The Battle of Hastings in 1066 marked the last successful conquer of the British Isles.…
Earlier this year, I had the privilege of working on a research project at NASA’s Langley Research Centre. Apart from interacting with world-renowned scientists and engineers, what impressed me most was the mind-blowing heritage of the site.
NASA Langley is the birthplace of large-scale, government-funded aeronautical research in the US. It was home to […]
Adrian Bejan is a Professor of Mechanical Engineering and Materials Science at Duke University and as an offshoot from his thermodynamics research he has pondered the question why evolution exists in natural i.e. biological and geophysical, and man-made i.e. technological realms. To account for the progress of design in evolution Prof. Bejan conceived the constructal […]
Vanity Fair recently featured an excellent article on Air France Flight 447 that crashed into the Atlantic in 2009. It is a long read, but if you have 30 min to spare it will be a great educational investment.
The author, William Langewiesche, does a good job at weaving multiple aspects of aeronautics, […]
Nassim Nicholas Taleb coined the term “Antifragility” in his book of the same name. Antifragility describes objects that gain from random perturbations, i.e. disorder. Taleb writes,
Some things benefit from shocks; they thrive and grow when exposed to volatility, randomness, disorder, and stressors and love adventure , risk, and uncertainty. Yet, in spite of the […]
Aircraft have changed enormously over the last century from the early Wright Flyer flown at Kittyhawk to the supersonic SR-71 Blackbird flown today. Of course the developments in aeronautical engineering can be broken down into separate divisions that have developed at different rates: a) the aerodynamics, b) power plant engineering, c) control, radios and navigation […]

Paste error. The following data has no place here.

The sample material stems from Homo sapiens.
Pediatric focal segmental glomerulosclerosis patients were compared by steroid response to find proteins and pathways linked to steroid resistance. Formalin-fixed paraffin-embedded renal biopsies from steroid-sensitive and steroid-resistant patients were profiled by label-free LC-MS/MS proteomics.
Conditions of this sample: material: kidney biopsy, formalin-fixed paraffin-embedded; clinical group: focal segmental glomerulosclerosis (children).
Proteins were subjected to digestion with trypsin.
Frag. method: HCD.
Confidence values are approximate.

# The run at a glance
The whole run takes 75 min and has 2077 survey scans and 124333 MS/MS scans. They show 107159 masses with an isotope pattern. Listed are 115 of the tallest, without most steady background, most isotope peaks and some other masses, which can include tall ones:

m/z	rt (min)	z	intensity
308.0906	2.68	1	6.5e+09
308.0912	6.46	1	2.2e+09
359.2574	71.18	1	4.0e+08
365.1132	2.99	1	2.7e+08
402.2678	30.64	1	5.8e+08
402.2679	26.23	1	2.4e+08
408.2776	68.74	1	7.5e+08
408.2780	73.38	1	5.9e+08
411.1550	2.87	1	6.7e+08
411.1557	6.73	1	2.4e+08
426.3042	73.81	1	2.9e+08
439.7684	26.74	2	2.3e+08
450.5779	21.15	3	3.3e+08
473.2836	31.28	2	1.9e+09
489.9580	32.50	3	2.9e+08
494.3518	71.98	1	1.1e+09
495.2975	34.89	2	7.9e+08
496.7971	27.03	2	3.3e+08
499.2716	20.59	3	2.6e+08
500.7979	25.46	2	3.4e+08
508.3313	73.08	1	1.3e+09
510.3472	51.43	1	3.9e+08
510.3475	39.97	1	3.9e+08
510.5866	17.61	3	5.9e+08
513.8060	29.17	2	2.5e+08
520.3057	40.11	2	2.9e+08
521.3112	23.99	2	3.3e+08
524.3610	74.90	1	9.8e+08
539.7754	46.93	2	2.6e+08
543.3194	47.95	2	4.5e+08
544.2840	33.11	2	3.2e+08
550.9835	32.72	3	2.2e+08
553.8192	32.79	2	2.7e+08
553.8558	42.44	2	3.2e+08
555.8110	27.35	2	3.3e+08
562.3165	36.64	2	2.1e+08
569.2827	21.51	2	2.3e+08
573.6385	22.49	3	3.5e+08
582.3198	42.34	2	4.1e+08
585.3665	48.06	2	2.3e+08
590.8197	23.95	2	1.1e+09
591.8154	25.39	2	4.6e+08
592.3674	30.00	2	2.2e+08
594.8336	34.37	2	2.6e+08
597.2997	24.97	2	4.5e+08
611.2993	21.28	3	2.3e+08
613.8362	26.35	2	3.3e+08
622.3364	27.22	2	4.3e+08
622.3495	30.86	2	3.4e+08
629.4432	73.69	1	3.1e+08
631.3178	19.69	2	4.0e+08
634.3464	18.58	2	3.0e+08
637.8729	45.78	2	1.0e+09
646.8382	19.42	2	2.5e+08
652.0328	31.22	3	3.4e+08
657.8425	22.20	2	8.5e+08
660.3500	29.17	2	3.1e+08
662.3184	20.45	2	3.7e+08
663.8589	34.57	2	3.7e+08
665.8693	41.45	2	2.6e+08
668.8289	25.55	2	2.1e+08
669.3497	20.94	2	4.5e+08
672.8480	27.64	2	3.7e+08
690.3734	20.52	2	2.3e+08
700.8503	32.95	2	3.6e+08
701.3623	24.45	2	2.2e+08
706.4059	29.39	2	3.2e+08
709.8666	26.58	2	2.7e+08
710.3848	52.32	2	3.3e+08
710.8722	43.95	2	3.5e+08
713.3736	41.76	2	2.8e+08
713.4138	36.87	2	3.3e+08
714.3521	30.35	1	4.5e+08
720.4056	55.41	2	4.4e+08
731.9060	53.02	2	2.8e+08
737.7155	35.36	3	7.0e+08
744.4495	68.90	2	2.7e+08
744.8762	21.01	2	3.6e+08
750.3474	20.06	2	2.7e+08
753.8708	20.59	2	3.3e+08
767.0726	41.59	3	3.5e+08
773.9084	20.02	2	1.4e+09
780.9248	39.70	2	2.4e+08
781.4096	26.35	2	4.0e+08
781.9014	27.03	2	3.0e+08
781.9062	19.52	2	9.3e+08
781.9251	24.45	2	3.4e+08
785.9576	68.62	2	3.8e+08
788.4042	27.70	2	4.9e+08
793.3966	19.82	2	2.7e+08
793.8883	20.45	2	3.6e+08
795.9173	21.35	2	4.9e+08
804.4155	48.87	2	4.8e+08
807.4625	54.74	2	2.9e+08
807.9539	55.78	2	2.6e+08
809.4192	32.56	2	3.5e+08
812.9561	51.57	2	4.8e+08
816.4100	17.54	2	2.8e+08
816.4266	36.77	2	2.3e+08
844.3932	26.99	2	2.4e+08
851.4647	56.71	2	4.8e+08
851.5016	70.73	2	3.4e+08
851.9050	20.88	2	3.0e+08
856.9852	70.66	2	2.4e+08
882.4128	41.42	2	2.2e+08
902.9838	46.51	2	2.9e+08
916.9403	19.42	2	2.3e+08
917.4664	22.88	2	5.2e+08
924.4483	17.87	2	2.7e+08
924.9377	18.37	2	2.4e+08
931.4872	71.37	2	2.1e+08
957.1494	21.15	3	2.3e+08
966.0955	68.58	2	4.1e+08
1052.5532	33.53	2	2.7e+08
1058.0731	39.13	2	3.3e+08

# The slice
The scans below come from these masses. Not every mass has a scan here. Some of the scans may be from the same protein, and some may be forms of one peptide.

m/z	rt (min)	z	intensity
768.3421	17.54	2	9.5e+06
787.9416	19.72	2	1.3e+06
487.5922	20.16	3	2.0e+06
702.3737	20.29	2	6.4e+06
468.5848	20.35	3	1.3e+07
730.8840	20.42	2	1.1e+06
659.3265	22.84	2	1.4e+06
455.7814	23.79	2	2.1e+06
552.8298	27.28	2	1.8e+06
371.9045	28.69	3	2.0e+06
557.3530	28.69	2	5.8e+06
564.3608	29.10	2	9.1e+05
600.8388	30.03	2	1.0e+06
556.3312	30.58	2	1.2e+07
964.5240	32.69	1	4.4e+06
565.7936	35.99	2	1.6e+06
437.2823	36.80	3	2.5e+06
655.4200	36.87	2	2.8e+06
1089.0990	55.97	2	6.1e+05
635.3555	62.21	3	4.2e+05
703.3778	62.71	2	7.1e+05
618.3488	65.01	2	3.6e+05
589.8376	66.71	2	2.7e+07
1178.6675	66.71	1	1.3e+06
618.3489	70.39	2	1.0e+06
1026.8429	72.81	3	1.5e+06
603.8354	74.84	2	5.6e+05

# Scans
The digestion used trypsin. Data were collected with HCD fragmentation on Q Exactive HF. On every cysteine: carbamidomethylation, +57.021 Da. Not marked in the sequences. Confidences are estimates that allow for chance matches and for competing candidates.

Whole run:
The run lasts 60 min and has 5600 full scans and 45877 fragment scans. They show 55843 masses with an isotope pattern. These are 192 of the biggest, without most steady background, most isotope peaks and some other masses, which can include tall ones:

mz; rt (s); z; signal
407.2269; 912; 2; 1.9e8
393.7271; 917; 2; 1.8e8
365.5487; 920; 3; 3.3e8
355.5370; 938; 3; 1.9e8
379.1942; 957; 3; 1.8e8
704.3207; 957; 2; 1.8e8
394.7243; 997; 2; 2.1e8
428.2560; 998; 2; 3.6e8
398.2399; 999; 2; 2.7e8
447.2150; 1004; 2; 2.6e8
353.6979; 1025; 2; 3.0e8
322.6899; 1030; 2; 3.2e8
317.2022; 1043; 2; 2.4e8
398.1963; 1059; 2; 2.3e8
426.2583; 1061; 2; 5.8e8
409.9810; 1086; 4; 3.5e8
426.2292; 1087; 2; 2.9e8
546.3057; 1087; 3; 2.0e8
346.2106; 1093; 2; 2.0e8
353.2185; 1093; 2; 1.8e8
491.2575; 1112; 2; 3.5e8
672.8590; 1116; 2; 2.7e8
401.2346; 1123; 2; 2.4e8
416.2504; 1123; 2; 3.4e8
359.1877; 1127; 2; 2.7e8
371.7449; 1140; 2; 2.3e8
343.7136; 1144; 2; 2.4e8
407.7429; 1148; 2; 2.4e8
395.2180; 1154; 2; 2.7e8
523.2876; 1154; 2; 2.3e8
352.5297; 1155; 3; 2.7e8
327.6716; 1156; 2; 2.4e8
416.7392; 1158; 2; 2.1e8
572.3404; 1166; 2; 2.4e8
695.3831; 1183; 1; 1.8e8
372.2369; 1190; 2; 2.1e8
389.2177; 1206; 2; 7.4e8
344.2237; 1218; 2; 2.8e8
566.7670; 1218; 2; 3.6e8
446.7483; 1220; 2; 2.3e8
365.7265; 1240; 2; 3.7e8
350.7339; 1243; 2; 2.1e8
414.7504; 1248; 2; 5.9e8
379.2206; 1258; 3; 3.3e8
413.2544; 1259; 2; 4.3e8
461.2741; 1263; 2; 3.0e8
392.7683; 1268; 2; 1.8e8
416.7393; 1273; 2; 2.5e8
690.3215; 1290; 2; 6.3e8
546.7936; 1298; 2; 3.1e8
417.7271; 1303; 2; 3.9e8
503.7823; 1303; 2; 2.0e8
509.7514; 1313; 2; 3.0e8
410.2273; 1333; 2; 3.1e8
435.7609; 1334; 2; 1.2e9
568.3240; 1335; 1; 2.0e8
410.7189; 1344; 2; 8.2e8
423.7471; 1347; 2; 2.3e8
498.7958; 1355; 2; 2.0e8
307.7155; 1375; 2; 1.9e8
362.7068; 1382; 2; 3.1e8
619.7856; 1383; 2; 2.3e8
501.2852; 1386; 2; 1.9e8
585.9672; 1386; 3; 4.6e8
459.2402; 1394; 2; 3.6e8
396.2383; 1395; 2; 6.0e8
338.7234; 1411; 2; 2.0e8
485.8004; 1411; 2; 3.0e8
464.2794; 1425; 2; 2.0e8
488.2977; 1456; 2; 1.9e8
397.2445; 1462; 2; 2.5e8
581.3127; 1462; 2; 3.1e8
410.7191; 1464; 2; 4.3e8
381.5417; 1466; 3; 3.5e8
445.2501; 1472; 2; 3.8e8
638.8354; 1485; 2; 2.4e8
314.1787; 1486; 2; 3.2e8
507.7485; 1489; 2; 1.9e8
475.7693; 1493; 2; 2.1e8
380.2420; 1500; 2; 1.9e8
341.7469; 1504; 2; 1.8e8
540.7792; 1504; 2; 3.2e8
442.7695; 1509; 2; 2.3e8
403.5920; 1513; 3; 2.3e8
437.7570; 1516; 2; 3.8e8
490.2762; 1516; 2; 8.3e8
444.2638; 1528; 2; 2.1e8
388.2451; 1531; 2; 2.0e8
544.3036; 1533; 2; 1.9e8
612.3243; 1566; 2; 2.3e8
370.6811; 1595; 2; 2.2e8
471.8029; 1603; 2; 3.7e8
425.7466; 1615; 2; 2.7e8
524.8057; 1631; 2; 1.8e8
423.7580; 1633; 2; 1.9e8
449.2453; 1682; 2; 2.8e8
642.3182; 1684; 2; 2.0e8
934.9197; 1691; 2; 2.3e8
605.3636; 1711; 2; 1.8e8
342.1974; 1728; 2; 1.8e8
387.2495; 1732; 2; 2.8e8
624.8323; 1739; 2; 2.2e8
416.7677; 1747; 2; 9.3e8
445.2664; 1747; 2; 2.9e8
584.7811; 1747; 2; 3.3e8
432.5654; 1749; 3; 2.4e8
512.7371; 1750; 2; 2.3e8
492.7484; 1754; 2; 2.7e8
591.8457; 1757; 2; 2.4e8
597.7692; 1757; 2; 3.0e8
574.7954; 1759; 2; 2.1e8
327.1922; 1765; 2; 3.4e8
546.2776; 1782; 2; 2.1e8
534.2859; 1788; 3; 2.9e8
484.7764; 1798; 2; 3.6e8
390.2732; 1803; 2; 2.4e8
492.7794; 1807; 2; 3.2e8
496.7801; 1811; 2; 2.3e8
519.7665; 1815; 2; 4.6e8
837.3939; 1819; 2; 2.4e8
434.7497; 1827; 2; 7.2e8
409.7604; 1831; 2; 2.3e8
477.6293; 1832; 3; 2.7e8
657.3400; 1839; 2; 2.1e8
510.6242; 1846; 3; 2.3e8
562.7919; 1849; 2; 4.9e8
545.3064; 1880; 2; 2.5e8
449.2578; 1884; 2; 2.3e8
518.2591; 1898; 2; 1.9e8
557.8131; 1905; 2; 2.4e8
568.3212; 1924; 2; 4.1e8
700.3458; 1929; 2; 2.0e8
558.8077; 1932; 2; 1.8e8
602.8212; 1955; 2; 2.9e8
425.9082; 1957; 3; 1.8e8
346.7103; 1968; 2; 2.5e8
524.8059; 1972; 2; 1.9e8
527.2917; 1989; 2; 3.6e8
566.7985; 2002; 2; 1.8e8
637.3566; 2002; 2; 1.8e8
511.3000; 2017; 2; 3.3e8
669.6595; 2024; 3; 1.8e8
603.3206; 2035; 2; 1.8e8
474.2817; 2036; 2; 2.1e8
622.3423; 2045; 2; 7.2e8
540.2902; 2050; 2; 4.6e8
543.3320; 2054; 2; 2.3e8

The DeHavilland Comet was the first production commercial jet airliner that went into service in 1952. The earliest production aircraft designated G-ALYP was loaned to the British Overseas Airways Company and inaugurated the first scheduled overseas flight from London to Johannesburg with fare-paying customers on-board. Much of the design is similar to the commercial airliners seen […]
Although the exploitation of advanced composite materials in the aerospace industry is steadily increasing, high strength metallic materials, particularly aluminium alloys, are still the first choice for large-scale fleets such as the Airbus A320 and the Boeing 737. Since the introduction of stressed-skin “semi-monocoque” aircraft structures in the 1930’s the structural design philosophy has developed […]
In a previous post I introduced the concept of skin-friction and pressure drag, and discussed the contradicting aerodynamic conditions to minimise either of the two types of drag. Overall the minimum resistance of slender shapes (such as aerofoils) to a fluid is attained with an attached laminar […]
Put frankly, the Space Shuttle is probably the most powerful machine ever constructed. One of the earliest astronauts aptly described the Shuttle as “A very beautiful butterfly bolted to a bullet”!
During launch the three solid-rocket boosters output 37 MILLION horsepower sucking fuel through a 17-inch diameter pipe at a rate that would empty an Olympic […]
The Battle of Hastings in 1066 marked the last successful conquer of the British Isles. In the summer of 1940 the Spitfire prevented the most recent attempt of invasion and marked one of the turning points in WWII. Between July and October 1940 an astonishing 747 Spitfires were delivered of which 361 were destroyed and […]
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